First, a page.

Posted August. 06, 2005 06:18,
Memorial Ceremony Turns into Anti-U.S. Protest-
The 36th memorial service was held at 10:00 a.m. on August 5 in front of a memorial monument for Korean atomic bomb victims in a park, with the presence of about 300 people including Korean Japanese and students. Among those who gathered there and prayed for peace in the hope of not seeing another tragedy were some 20 Japanese girl scouts who attracted attention.
Nishimura Yuko (16), a second grader in high school who visited there for the first time said, I have never learned that there were Korean victims of atomic bombs in history classes. I plan to study the forced draft and I will to get along well with Koreans.
In many parts of the park, members of civic groups were gathering signatures for anti-war and anti-nuclear movements.
Join us in asking for an apology from the U.S. for killing innocent children, women and the elderly.
At the appeal for signatures, Japanese people, who came from provinces by large-sized buses to visit the shrine, came forward to write their signatures.
From a car of civic groups parked at a bus station came an announcement that anti-atomic bomb protest will be held on August 6 along with continuous anti-U.S. propaganda.
Takano, a young member of a civic group in the car, said, Even without the dropping of atomic bombs, the war would have ended. Nevertheless, the U.S. unilaterally conducted the brutal massacre in an attempt to attack and dominate Japan. He decried the inhumane act of the U.S. When asked about his opinion on Japanese war crimes, however, he replied with an awkward facial expression, Well, I dont know.
In the park, there was an exhibition of photos showing disastrous scenes such as burned human bodies right after the bombing. Much focus was placed on the damage from the atomic bombing of Japan, but none on the misery caused by Japanese aggression in Asian countries.
A woman in her 50s who guided the memorial photo exhibition for the 60th anniversary of the atomic bombing in Hiroshima insisted that people in Asian countries should join forces with us and mount an anti-nuclear movement. But when asked why there were no photos illustrating the miseries Japan caused Asian countries to suffer, she equivocated that this exhibition is designed for remembering the atomic bombing.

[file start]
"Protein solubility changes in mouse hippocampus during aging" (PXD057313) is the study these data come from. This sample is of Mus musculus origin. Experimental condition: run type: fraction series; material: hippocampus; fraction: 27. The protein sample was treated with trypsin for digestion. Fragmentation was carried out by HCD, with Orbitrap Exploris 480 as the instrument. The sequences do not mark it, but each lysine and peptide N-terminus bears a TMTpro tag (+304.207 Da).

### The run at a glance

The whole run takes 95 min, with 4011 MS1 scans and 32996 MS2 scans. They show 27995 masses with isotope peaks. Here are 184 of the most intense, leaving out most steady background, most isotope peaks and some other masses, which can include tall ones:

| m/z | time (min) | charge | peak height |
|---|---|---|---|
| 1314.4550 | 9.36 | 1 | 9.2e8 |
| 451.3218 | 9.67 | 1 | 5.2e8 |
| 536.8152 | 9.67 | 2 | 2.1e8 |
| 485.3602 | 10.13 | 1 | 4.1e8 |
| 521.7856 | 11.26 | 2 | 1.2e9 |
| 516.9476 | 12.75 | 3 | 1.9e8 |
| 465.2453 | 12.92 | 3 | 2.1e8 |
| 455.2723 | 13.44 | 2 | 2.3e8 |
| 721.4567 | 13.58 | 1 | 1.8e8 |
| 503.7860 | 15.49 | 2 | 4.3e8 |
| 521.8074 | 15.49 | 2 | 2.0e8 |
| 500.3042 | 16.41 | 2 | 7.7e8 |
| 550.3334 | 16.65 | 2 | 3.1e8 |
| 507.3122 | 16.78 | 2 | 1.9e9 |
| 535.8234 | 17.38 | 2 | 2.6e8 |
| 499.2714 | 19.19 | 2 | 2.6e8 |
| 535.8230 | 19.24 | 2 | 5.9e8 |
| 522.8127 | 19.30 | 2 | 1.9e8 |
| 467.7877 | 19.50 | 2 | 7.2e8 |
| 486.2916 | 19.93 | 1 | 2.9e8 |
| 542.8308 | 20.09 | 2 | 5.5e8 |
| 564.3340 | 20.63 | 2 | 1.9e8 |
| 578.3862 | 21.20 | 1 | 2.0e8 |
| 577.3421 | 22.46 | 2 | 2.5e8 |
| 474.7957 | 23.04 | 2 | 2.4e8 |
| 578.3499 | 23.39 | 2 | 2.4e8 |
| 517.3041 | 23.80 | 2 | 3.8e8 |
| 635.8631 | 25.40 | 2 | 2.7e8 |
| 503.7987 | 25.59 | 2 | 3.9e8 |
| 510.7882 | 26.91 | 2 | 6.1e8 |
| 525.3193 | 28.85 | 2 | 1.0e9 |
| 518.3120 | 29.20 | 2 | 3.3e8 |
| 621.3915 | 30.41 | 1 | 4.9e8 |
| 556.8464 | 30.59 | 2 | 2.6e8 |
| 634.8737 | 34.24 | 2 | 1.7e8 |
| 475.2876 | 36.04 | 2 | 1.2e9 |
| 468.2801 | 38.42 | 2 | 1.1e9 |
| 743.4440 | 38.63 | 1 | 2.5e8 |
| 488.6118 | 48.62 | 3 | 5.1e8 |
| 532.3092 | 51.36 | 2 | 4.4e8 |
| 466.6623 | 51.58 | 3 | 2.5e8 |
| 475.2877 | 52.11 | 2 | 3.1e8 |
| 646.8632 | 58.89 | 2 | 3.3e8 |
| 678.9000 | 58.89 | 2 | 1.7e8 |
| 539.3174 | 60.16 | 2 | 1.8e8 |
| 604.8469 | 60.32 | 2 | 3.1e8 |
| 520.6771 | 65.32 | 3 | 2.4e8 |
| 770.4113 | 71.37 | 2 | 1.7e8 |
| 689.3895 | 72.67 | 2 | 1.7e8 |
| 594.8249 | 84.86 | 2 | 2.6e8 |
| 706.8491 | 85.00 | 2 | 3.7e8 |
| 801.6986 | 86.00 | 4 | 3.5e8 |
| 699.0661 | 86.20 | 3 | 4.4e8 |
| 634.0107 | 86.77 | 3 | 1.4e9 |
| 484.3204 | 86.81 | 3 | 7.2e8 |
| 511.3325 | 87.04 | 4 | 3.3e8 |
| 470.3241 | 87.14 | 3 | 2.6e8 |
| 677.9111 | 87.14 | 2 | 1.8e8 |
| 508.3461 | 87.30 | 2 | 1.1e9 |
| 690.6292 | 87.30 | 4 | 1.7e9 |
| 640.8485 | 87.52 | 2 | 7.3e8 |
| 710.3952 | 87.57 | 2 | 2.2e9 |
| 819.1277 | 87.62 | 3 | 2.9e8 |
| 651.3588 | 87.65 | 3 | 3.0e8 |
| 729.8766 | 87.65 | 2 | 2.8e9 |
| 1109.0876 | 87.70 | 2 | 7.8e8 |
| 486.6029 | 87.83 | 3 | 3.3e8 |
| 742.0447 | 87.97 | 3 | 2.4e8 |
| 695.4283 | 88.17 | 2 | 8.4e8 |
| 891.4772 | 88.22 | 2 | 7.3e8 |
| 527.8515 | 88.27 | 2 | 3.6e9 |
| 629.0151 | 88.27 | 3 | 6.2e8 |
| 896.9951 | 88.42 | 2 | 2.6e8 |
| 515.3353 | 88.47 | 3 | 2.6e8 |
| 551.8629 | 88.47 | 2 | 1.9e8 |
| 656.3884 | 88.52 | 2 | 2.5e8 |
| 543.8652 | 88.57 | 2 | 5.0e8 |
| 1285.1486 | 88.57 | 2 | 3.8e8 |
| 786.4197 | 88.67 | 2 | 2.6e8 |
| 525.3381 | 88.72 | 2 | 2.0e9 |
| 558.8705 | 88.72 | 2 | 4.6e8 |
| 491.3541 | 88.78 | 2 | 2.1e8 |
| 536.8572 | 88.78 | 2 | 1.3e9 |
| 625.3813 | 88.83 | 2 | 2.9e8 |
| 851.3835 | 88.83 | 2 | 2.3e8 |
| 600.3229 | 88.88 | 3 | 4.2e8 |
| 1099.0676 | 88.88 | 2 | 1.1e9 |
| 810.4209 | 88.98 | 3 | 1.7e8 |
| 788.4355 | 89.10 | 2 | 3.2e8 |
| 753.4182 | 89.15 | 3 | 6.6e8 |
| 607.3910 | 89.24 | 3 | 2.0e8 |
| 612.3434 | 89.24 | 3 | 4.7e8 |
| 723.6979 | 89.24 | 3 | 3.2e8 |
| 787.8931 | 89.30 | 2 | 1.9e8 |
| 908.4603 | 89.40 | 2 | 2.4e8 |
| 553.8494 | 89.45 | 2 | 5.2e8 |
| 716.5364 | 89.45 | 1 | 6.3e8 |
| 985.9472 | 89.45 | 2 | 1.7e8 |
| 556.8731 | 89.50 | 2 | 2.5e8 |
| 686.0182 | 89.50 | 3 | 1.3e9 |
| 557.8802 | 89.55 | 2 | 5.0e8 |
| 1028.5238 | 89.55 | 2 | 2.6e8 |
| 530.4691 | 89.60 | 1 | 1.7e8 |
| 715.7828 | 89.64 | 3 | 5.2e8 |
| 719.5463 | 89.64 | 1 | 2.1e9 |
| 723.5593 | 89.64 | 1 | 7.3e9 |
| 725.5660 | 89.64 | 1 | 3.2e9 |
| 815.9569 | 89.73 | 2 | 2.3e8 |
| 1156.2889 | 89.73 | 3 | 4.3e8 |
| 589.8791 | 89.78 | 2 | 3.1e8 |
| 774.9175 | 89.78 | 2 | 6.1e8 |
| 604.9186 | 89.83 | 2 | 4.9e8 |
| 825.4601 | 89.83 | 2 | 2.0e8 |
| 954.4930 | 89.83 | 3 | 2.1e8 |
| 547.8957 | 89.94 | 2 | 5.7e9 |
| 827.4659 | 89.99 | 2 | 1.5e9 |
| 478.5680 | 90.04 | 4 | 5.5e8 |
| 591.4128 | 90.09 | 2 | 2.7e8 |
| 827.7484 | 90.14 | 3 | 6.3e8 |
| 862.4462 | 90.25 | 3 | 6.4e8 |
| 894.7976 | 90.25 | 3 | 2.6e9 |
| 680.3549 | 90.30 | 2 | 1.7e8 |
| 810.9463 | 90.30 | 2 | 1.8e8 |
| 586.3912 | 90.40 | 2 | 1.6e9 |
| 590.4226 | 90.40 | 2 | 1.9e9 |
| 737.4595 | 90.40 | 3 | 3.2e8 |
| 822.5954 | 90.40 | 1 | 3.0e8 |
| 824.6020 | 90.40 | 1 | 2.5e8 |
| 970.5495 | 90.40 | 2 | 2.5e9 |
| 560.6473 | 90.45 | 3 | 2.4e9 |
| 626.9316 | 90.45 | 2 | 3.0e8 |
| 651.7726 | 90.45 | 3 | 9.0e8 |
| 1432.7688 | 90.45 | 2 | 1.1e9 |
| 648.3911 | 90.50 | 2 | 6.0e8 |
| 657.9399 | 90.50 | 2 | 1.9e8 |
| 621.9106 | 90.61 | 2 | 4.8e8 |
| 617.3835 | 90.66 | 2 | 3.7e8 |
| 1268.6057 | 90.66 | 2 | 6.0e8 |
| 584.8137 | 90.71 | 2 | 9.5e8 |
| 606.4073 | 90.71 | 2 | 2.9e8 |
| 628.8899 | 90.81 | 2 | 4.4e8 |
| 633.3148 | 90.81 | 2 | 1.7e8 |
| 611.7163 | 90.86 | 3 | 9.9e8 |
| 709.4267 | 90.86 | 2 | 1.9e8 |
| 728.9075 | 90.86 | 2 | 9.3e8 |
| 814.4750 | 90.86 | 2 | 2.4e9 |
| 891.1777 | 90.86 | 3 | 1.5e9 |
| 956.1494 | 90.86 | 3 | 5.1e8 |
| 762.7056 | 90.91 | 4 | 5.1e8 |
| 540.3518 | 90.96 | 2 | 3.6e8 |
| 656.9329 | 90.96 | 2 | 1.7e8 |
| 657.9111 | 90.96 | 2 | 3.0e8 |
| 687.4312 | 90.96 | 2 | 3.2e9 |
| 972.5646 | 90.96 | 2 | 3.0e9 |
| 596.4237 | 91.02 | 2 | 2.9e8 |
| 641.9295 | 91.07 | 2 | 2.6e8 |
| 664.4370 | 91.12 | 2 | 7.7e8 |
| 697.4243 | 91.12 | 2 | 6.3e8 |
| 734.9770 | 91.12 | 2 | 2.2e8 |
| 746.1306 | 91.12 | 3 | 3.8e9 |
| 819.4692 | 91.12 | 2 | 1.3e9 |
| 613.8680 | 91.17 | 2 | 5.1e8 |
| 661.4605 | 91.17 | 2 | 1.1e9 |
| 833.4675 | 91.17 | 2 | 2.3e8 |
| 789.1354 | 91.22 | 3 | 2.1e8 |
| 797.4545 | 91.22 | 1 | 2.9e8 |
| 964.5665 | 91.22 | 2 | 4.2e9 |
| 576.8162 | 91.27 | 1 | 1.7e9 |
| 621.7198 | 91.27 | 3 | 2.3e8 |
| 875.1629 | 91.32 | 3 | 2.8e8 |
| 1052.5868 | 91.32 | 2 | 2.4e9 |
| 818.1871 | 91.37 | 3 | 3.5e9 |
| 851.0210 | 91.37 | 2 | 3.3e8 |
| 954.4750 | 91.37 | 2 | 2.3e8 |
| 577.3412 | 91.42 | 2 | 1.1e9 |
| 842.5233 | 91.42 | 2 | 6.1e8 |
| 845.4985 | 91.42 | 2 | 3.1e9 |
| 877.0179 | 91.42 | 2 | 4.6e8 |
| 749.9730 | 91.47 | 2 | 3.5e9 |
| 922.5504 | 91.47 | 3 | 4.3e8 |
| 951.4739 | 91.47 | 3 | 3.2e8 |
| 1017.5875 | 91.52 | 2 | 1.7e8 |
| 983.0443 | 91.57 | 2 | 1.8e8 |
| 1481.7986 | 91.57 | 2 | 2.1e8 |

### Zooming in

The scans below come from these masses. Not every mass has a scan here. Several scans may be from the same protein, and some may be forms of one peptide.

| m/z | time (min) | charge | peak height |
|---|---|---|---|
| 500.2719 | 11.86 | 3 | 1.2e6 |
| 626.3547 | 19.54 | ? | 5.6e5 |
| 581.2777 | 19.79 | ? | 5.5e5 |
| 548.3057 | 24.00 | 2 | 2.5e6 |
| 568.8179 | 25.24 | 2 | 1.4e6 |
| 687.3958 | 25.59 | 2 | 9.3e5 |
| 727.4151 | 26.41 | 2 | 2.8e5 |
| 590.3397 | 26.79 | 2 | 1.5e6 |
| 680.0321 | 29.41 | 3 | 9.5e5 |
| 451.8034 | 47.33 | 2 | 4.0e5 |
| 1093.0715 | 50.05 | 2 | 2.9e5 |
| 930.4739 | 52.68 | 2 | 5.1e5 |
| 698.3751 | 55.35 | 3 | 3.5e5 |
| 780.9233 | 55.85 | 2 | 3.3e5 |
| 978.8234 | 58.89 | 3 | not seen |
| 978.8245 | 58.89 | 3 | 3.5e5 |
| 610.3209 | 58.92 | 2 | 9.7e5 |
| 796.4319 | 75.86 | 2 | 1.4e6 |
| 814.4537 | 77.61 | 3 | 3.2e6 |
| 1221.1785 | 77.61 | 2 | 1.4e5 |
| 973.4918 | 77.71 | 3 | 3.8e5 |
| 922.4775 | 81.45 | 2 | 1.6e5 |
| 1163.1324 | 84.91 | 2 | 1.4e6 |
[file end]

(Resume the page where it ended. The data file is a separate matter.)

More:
Lessons Fade Away-
There is a memorial monument for atomic bomb victims built in 1952 in Peace Memorial Park. On July 26, a member of a Japanese nationalist group was arrested by the police for damaging the monument. Where the monument was inscribed, May you rest in peace. Wrong doings will never be repeated, he damaged the word wrong doings with a hammer. He told the police that he did so because the Japanese people had done nothing wrong.
For the upcoming ceremony scheduled on August 6, the monument was restored. Within a stone chamber of the monument lies a list of names of 237,062 victims (including some 120,000 victims who died right after the bombing and those who died from the aftereffects of the bombing, as of late May).
When asked his opinion, a citizen who paid tribute to the monument with his family members asked for anonymity and looked around the park deplorably. And he said, We are witnessing things that were unimaginable in the past. He voiced his concern about the current trend in Japan of denying Japanese aggression and atrocities.
According to a survey conducted by the Asahi Shimbum of 13,000 Japanese across the nation, 62 percent of the respondents said, The U.S. should apologize and over 50 percent replied that the responsibility for the war falls on both the U.S. and Japan.
The scenes in the park on August 5 reflect the Japanese common sense that Korean and Chinese people, who suffered from Japanese aggression, find hard to accept.